As you pick, PRUNE. This rule applies to raspberries and blackberry type berries such as boysenberries. The part of a cane berry that produces fruit will never bloom again so it needs to be removed as soon as possible. This is generally the entire stem. In the case of “ever bearing” raspberries it might be only the tip of the cane that fruits in fall. The lower part will fruit next summer and then need removing.
Water wisely. Plants in containers might need water every day, but established plants in the ground do better with deep watering once or twice a week, instead of a little every day or every other day. New plants in the landscape will need special attention.
Hot and dry days create the perfect conditions for spider mites in evergreen plants. Wash the foliage with a high- pressure hose to reduce the populations.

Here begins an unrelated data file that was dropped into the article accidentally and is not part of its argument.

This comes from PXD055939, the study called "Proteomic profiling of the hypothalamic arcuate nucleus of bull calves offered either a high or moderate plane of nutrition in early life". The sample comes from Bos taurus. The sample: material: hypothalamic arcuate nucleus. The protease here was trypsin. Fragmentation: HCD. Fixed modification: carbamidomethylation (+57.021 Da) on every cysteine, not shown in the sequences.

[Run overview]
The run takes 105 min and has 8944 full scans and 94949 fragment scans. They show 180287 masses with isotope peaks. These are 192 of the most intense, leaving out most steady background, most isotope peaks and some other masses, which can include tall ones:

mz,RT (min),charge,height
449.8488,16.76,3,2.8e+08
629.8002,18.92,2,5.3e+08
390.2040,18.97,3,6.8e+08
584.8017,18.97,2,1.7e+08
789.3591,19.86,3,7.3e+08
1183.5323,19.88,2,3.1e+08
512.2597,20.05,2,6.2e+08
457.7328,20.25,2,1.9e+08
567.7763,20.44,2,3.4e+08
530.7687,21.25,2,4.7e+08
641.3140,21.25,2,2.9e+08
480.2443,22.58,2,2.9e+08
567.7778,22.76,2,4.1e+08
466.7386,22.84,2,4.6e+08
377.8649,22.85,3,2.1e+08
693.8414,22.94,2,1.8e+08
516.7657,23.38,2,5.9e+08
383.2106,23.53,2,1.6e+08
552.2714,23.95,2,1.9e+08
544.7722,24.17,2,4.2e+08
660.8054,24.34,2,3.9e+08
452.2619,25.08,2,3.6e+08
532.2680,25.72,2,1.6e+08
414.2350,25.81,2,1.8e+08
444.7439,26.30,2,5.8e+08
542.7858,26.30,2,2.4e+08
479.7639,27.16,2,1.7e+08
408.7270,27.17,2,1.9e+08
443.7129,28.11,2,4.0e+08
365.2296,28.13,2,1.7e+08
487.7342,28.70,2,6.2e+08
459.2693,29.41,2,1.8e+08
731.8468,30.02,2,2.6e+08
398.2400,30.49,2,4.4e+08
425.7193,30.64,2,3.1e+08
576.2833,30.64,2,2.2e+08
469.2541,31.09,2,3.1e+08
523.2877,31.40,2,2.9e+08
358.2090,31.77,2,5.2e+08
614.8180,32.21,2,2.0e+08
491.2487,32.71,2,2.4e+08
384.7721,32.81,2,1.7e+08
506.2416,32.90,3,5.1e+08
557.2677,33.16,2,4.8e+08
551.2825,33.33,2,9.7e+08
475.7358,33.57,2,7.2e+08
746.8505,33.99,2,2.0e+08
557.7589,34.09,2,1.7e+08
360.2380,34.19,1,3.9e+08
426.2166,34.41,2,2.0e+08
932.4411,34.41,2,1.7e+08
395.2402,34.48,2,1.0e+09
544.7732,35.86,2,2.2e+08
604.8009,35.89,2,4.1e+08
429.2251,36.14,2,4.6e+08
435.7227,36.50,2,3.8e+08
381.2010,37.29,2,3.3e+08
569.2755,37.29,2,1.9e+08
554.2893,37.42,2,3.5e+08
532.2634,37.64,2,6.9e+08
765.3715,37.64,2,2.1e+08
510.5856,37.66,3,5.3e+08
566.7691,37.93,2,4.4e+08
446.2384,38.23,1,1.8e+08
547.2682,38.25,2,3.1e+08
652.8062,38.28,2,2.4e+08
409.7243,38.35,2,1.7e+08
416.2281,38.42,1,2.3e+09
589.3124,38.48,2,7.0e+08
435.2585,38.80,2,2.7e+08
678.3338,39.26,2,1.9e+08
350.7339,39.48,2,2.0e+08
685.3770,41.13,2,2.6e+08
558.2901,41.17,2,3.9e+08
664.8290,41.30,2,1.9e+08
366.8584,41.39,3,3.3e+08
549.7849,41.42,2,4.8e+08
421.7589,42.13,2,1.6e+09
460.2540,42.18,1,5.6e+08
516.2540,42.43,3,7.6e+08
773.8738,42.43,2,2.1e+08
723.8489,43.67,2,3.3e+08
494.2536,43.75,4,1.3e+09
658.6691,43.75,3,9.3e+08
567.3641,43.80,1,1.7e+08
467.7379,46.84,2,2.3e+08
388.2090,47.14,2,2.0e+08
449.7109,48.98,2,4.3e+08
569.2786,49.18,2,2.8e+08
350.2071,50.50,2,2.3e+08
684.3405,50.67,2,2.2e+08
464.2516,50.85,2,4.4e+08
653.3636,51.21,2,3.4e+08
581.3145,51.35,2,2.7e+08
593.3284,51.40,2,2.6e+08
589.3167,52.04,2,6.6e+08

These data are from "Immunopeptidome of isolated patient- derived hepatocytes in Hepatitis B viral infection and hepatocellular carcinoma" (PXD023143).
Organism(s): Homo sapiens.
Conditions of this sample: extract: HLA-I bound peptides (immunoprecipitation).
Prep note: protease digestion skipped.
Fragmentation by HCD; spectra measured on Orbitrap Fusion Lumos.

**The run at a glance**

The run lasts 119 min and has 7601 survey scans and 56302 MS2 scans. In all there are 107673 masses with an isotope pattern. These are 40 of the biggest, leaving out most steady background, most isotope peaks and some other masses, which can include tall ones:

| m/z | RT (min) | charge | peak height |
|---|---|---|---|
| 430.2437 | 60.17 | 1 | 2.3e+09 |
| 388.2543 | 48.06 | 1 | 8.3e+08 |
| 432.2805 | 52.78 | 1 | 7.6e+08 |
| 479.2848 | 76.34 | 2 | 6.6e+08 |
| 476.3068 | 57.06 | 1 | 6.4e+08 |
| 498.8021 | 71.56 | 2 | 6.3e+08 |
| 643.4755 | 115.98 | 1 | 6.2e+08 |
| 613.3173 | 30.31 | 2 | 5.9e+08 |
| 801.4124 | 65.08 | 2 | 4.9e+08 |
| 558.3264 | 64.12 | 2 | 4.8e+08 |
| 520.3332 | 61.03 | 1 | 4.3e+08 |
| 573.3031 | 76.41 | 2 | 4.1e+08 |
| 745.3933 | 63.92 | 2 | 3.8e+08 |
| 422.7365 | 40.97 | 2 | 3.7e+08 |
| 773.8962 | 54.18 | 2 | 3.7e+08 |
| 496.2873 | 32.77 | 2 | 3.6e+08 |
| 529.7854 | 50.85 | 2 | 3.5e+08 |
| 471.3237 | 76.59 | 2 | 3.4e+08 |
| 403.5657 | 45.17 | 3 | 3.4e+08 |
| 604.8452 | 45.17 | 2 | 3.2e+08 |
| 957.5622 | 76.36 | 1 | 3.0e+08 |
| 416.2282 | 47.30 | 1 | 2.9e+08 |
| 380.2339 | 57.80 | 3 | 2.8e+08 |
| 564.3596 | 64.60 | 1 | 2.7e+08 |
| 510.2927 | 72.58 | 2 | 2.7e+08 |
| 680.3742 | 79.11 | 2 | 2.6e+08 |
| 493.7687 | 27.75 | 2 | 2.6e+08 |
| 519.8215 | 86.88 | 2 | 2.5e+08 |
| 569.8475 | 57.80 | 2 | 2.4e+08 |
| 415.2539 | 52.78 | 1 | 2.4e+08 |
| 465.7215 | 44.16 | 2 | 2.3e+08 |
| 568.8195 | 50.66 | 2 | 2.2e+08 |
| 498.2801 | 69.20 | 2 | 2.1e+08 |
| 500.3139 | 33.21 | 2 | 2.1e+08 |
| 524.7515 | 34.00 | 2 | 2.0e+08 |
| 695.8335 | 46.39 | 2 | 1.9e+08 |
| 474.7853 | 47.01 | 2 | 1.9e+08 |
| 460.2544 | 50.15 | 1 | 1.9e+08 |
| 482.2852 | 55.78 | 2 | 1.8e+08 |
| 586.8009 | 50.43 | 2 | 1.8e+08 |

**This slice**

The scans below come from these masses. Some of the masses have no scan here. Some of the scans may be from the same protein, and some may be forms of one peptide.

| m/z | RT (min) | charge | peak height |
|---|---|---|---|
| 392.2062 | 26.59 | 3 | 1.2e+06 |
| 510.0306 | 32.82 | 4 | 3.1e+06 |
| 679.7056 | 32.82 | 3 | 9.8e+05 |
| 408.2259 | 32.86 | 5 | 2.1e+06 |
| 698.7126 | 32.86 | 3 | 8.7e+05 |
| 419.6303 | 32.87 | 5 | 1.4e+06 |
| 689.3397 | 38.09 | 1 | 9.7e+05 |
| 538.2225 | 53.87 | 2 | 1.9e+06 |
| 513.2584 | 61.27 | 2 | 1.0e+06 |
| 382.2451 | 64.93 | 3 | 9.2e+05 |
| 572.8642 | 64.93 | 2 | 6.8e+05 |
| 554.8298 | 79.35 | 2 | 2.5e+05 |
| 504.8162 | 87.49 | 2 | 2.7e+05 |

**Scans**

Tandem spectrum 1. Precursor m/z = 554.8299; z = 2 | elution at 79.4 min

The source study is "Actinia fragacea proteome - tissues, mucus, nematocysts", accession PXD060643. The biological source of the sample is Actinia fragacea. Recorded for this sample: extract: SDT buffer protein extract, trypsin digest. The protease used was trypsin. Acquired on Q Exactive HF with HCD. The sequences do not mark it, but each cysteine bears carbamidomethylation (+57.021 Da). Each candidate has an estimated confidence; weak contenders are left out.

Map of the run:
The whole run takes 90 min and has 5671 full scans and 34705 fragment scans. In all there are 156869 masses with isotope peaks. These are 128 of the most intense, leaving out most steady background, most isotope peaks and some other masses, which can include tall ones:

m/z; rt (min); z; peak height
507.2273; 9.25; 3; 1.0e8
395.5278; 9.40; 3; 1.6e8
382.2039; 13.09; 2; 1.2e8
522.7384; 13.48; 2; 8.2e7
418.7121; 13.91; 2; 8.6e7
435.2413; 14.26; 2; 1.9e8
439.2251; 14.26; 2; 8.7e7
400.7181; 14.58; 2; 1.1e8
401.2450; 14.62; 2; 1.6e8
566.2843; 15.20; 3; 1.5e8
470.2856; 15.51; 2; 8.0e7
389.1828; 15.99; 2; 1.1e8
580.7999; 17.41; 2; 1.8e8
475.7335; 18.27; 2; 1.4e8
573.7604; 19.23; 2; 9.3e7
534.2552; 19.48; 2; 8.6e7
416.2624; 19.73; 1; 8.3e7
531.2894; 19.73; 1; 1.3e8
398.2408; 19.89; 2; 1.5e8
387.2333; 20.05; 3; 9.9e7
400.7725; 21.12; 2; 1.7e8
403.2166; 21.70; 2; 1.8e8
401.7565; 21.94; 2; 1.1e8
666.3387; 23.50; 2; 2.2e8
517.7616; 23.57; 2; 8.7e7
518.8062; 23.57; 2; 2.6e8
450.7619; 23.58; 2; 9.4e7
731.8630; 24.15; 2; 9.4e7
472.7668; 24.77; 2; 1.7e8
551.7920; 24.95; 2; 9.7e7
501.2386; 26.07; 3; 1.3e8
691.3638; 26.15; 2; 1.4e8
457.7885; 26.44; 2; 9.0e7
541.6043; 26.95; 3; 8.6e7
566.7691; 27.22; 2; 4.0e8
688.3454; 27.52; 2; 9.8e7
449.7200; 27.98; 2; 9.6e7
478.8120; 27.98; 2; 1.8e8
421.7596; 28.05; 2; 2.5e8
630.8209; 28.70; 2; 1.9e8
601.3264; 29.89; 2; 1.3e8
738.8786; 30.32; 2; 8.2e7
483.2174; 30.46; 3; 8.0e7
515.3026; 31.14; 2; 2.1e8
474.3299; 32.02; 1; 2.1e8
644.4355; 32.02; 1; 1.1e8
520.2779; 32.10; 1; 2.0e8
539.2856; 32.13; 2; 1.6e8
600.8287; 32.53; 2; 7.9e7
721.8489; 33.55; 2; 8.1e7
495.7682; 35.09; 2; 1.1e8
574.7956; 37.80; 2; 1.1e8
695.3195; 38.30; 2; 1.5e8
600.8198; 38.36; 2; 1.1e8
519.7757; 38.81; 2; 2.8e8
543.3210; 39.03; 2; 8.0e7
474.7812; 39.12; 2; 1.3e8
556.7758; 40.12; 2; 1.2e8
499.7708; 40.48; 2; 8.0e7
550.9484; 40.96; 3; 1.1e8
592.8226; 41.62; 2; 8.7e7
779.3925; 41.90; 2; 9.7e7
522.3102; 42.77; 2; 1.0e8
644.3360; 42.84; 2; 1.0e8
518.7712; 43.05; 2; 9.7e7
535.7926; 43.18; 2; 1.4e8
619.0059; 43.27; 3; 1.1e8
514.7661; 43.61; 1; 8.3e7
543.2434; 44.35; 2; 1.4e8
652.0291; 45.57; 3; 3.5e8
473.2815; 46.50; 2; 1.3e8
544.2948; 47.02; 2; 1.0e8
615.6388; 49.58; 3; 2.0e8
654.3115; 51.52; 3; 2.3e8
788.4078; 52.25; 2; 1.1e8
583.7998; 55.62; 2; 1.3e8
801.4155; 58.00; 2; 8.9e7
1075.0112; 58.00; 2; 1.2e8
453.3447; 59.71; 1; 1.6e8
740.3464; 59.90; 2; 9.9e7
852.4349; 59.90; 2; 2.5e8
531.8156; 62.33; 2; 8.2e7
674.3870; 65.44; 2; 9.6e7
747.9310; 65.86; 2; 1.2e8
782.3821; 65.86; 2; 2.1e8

Spring flowering bulbs, such as tulips and daffodils, can be dug and divided if necessary. Unless they are crowded and showing loss of vigor, it is best to leave them in place. If you dig them, store and plant in fall.
In the garden, plant carrots, lettuce, beets, cauliflower, broccoli, and bush beans for a fall crop. You will find that seeds germinate better in summer than spring due to soil temperature. Also some pests, like root maggots, are out of season. Once the seeds are wet, keep moist until sprouted.
Summer weather is ideal for cutworms in flowers and vegetables, maggots and codling moth in apples, caterpillars in vegetables, and aphids on roses.
Depending on how much fertilizer you have applied to your lawn already, you might need a summer application. Water it in well after application. A slow release type is best. Avoid weed and feed.
Do not worry about fruit drop from your fruit tree, This is natural. Orchard growers call this “June Drop” for some reason. After this you should thin to one or two fruits per cluster for apples and pears---and space plums and peaches to eight inches apart. This lessens the total load on branches and enhances fruit size and quality.